Manila particularly stands out to me, as the community is healthy and enthusiastic. Founders work together, there is a pay it forward type culture I haven’t seen elsewhere. This type of camaraderie is reminiscent of Silicon Valley around 2006-07ish, before the startup ecosystem blew-up.

Potential capital is of course, first and foremost the thing investors look at. But as someone who believes in the power of mentorship and how entrepreneurs nurturing other entrepreneurs is one of the main reasons why Silicon Valley is Silicon Valley, GDP shouldn’t be the only thing people focus on when it comes to building products. This is why to me, the Philippines is the country I am the most excited about in Southeast Asia.

Either which way, now is the best time to be in Southeast Asia, as the ecosystem is still in its infancy.

Added: just came across the blog of Oliver Segovia, founder of an eCommerce company AVA.
Aside from building a great platform, turns out he is an author of several books and blogs as well. He has an essay on the Philippines’ ecosystem and his vision of the innovation economy there. If you are the slightest bit interested in SEA, this insightful piece lays out the Philippines: “A Vision for the Philippines’ Innovation Economy, & a 4-Point Plan to Achieve It (and why it does NOT include Venture Capital)

Indonesia 101

Indonesia 101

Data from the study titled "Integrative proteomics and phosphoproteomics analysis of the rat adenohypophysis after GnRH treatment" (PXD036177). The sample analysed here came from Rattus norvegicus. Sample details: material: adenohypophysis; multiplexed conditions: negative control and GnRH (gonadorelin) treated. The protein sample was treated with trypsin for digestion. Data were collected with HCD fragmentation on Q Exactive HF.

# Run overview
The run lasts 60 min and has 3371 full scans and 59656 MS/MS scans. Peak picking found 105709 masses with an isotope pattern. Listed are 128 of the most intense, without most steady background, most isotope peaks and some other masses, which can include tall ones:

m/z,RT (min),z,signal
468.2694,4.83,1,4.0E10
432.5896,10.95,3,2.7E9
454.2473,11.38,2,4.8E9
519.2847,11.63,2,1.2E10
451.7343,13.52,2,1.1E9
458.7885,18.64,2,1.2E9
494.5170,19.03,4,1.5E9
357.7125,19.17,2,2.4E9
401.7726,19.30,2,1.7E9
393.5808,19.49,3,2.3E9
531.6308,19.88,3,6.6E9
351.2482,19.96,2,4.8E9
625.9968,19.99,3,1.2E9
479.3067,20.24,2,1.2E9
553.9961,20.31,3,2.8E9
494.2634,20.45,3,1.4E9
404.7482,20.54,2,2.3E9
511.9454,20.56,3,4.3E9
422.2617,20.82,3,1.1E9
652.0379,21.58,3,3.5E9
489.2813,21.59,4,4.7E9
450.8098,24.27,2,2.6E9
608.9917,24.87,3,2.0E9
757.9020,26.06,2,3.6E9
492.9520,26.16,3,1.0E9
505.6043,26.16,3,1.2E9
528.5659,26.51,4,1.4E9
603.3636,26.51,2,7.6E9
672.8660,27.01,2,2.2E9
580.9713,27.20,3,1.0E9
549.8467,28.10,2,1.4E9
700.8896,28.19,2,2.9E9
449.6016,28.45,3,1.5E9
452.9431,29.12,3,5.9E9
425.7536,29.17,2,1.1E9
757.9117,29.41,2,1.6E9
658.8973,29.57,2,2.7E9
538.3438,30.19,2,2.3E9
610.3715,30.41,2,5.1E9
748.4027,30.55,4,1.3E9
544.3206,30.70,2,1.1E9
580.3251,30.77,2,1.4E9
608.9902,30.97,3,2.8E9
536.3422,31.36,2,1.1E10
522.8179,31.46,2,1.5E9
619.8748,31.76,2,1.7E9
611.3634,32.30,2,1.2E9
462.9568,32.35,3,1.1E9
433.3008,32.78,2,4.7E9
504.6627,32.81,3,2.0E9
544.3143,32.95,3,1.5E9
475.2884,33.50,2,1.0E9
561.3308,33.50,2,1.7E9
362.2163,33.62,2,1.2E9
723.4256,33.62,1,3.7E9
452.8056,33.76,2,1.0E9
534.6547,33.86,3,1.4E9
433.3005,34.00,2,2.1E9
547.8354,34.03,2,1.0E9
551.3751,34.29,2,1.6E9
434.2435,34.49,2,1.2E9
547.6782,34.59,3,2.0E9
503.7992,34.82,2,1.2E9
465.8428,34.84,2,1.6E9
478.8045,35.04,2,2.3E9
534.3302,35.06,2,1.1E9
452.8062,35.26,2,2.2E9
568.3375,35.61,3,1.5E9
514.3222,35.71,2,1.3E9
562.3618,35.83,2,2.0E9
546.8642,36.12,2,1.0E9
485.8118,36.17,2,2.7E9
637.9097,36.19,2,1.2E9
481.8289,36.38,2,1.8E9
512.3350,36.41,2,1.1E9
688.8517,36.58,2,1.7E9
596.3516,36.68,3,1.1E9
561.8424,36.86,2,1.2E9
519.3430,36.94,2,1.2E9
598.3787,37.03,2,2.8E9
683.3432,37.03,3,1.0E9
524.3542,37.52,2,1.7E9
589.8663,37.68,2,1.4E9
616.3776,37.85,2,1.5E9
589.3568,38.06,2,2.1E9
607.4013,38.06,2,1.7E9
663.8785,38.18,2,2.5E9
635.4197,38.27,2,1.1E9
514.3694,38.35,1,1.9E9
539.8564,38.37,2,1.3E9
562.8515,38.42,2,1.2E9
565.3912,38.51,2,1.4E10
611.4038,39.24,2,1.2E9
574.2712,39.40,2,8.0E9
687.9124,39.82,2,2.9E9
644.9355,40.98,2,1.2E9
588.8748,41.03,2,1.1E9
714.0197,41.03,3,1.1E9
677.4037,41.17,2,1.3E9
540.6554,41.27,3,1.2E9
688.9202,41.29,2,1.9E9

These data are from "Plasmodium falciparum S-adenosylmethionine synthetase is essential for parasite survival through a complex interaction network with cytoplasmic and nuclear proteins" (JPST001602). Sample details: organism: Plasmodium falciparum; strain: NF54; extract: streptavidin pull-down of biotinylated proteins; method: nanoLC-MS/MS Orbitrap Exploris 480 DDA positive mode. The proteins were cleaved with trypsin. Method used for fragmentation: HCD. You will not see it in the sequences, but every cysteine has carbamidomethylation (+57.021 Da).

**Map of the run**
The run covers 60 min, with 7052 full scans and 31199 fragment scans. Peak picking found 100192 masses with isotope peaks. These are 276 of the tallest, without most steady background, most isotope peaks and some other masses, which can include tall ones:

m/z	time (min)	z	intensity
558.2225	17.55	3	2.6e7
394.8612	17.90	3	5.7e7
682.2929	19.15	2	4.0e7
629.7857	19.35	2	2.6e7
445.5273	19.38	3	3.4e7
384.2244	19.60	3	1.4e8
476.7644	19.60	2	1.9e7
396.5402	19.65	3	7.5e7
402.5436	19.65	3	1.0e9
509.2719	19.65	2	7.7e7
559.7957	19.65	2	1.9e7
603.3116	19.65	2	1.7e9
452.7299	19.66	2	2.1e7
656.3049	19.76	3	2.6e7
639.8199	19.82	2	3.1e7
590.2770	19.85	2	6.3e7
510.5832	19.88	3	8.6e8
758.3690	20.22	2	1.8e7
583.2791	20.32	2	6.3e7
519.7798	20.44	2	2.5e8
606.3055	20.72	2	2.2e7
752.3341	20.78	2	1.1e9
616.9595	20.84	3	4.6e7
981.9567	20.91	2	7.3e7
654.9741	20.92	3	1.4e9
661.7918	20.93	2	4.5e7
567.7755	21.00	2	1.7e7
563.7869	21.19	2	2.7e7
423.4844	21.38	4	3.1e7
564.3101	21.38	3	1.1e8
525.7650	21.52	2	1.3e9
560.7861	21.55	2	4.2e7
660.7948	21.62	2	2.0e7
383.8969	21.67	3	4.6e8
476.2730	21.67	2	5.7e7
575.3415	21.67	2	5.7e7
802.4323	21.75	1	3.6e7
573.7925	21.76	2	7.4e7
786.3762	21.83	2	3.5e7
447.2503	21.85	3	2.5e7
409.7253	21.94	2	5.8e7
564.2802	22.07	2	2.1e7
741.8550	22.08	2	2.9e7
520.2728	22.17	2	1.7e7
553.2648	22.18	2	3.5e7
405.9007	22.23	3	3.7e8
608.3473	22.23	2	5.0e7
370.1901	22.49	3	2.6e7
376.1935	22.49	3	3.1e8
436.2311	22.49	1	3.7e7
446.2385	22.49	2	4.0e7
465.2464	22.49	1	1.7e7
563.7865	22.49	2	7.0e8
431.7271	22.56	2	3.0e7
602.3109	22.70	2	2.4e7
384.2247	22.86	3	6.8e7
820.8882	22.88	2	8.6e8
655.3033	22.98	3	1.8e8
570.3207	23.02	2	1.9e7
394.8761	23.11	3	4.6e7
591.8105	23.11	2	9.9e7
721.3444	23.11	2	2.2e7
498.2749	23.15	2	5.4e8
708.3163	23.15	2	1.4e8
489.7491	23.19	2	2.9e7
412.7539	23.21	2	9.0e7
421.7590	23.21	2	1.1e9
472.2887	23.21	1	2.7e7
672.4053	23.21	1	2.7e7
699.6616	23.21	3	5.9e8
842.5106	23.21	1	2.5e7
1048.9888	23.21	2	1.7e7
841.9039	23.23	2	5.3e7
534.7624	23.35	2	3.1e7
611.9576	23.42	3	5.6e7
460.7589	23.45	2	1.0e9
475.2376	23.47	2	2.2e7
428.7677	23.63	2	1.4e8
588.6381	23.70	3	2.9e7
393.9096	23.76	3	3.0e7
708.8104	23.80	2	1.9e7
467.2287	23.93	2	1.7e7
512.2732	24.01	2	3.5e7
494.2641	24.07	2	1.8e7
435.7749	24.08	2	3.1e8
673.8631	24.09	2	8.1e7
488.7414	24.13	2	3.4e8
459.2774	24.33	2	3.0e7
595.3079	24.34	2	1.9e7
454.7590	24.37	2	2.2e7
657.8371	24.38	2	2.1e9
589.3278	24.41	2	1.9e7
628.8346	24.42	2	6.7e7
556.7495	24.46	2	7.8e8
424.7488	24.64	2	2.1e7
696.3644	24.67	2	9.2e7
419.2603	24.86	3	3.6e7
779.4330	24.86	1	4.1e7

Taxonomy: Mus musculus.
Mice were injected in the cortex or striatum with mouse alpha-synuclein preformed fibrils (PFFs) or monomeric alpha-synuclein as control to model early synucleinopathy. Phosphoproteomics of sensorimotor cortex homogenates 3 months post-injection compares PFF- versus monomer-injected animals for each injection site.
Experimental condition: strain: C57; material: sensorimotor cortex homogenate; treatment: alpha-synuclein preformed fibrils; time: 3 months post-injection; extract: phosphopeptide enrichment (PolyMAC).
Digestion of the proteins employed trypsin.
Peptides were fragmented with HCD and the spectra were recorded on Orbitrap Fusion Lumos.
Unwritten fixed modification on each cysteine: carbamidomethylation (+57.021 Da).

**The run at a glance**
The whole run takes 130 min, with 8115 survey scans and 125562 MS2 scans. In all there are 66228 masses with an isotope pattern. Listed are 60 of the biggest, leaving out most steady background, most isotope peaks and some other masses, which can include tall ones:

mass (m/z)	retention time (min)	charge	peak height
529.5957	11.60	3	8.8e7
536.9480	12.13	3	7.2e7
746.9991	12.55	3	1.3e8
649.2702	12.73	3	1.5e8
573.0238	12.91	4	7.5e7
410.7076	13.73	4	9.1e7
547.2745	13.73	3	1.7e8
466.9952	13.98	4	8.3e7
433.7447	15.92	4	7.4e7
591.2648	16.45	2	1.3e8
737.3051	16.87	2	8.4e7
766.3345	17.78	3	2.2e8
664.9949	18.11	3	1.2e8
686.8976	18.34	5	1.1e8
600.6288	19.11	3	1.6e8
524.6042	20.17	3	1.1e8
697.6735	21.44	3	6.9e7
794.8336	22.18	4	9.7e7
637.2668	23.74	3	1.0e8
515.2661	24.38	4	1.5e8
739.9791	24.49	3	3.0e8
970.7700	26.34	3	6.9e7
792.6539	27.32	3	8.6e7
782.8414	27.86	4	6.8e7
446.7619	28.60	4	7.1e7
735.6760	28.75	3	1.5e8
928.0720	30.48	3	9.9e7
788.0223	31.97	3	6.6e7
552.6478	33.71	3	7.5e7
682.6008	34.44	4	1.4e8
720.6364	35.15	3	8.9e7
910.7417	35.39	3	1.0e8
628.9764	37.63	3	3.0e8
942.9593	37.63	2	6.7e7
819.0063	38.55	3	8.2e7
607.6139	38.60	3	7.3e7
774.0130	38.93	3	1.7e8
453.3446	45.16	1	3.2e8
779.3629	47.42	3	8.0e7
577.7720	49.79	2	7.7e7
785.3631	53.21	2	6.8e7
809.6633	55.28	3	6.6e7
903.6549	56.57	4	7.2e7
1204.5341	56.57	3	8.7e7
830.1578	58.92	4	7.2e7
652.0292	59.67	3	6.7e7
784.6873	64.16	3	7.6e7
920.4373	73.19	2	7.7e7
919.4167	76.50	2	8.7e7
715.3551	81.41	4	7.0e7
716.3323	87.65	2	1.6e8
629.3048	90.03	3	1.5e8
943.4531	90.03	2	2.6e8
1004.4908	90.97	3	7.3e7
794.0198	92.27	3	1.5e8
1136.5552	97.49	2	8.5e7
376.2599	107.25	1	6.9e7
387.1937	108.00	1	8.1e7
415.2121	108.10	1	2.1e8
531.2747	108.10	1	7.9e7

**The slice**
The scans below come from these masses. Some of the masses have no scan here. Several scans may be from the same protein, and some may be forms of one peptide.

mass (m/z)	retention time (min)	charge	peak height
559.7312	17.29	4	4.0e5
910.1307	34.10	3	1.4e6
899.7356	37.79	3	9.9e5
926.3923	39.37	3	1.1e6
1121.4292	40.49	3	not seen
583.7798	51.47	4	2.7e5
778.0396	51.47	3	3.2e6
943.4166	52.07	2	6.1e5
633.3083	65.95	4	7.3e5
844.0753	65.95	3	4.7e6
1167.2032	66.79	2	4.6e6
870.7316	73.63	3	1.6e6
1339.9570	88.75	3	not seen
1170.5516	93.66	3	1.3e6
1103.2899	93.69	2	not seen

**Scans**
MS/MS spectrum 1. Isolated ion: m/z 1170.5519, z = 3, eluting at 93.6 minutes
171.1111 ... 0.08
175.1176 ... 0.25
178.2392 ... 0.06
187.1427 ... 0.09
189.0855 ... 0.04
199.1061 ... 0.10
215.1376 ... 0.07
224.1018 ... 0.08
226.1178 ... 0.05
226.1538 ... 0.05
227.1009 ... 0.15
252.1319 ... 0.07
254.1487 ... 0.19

A huge part of me is kicking myself for not participating in the Jakarta leg of GOAP SEA 2014 — what a fascinating market.

Quick rundown:
– Indonesia is the number one GDP country in Southeast Asia
GDP (PPP): $878 billion USD
Thailand is second in SEA with GDP of $643 billion USD

– Indonesia is the fourth country with highest GDP in Asia
China is first in APAC with $8.2 trillion USD
Japan is second with $6 trillion USD
South Korea is third with $1.2 trillion USD
Indonesia $878 billion USD

– Indonesia is the 4th most populated country in the world
population: 252 million people
the US has a population of 318 million people

– Indonesians spend a lot of time on the Internet, mainly on desktop / laptops. Mobile is still at its infancy.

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– eCommerce transactions are completed by bank transfers. No cash is exchanged. The interbank transfers are free because of the Bank Indonesia Act (BI Act) *if you’re interested, there is a legal document here explaining detailed legalities.

– GS predicts eCommerce will grow the most in SEA in the upcoming years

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– Under a revised law, Indonesia just increased foreign VC money allowed from 80% to 85% source

I was at first a little puzzled by Justin’s assessment that Singapore and Indonesia is where a majority of the VC funds in SEA would be focused, but I think I get it now. There are parts of me that wonders if Indonesia’s market could still be premature, with such low Internet / mobile penetration rates. And Singapore is too small but I still have so much to learn. Wishing I discovered this region sooner and I can’t wait to see Indonesia for myself.

*above sources not linked in post: 1, 2, 3, 4, 5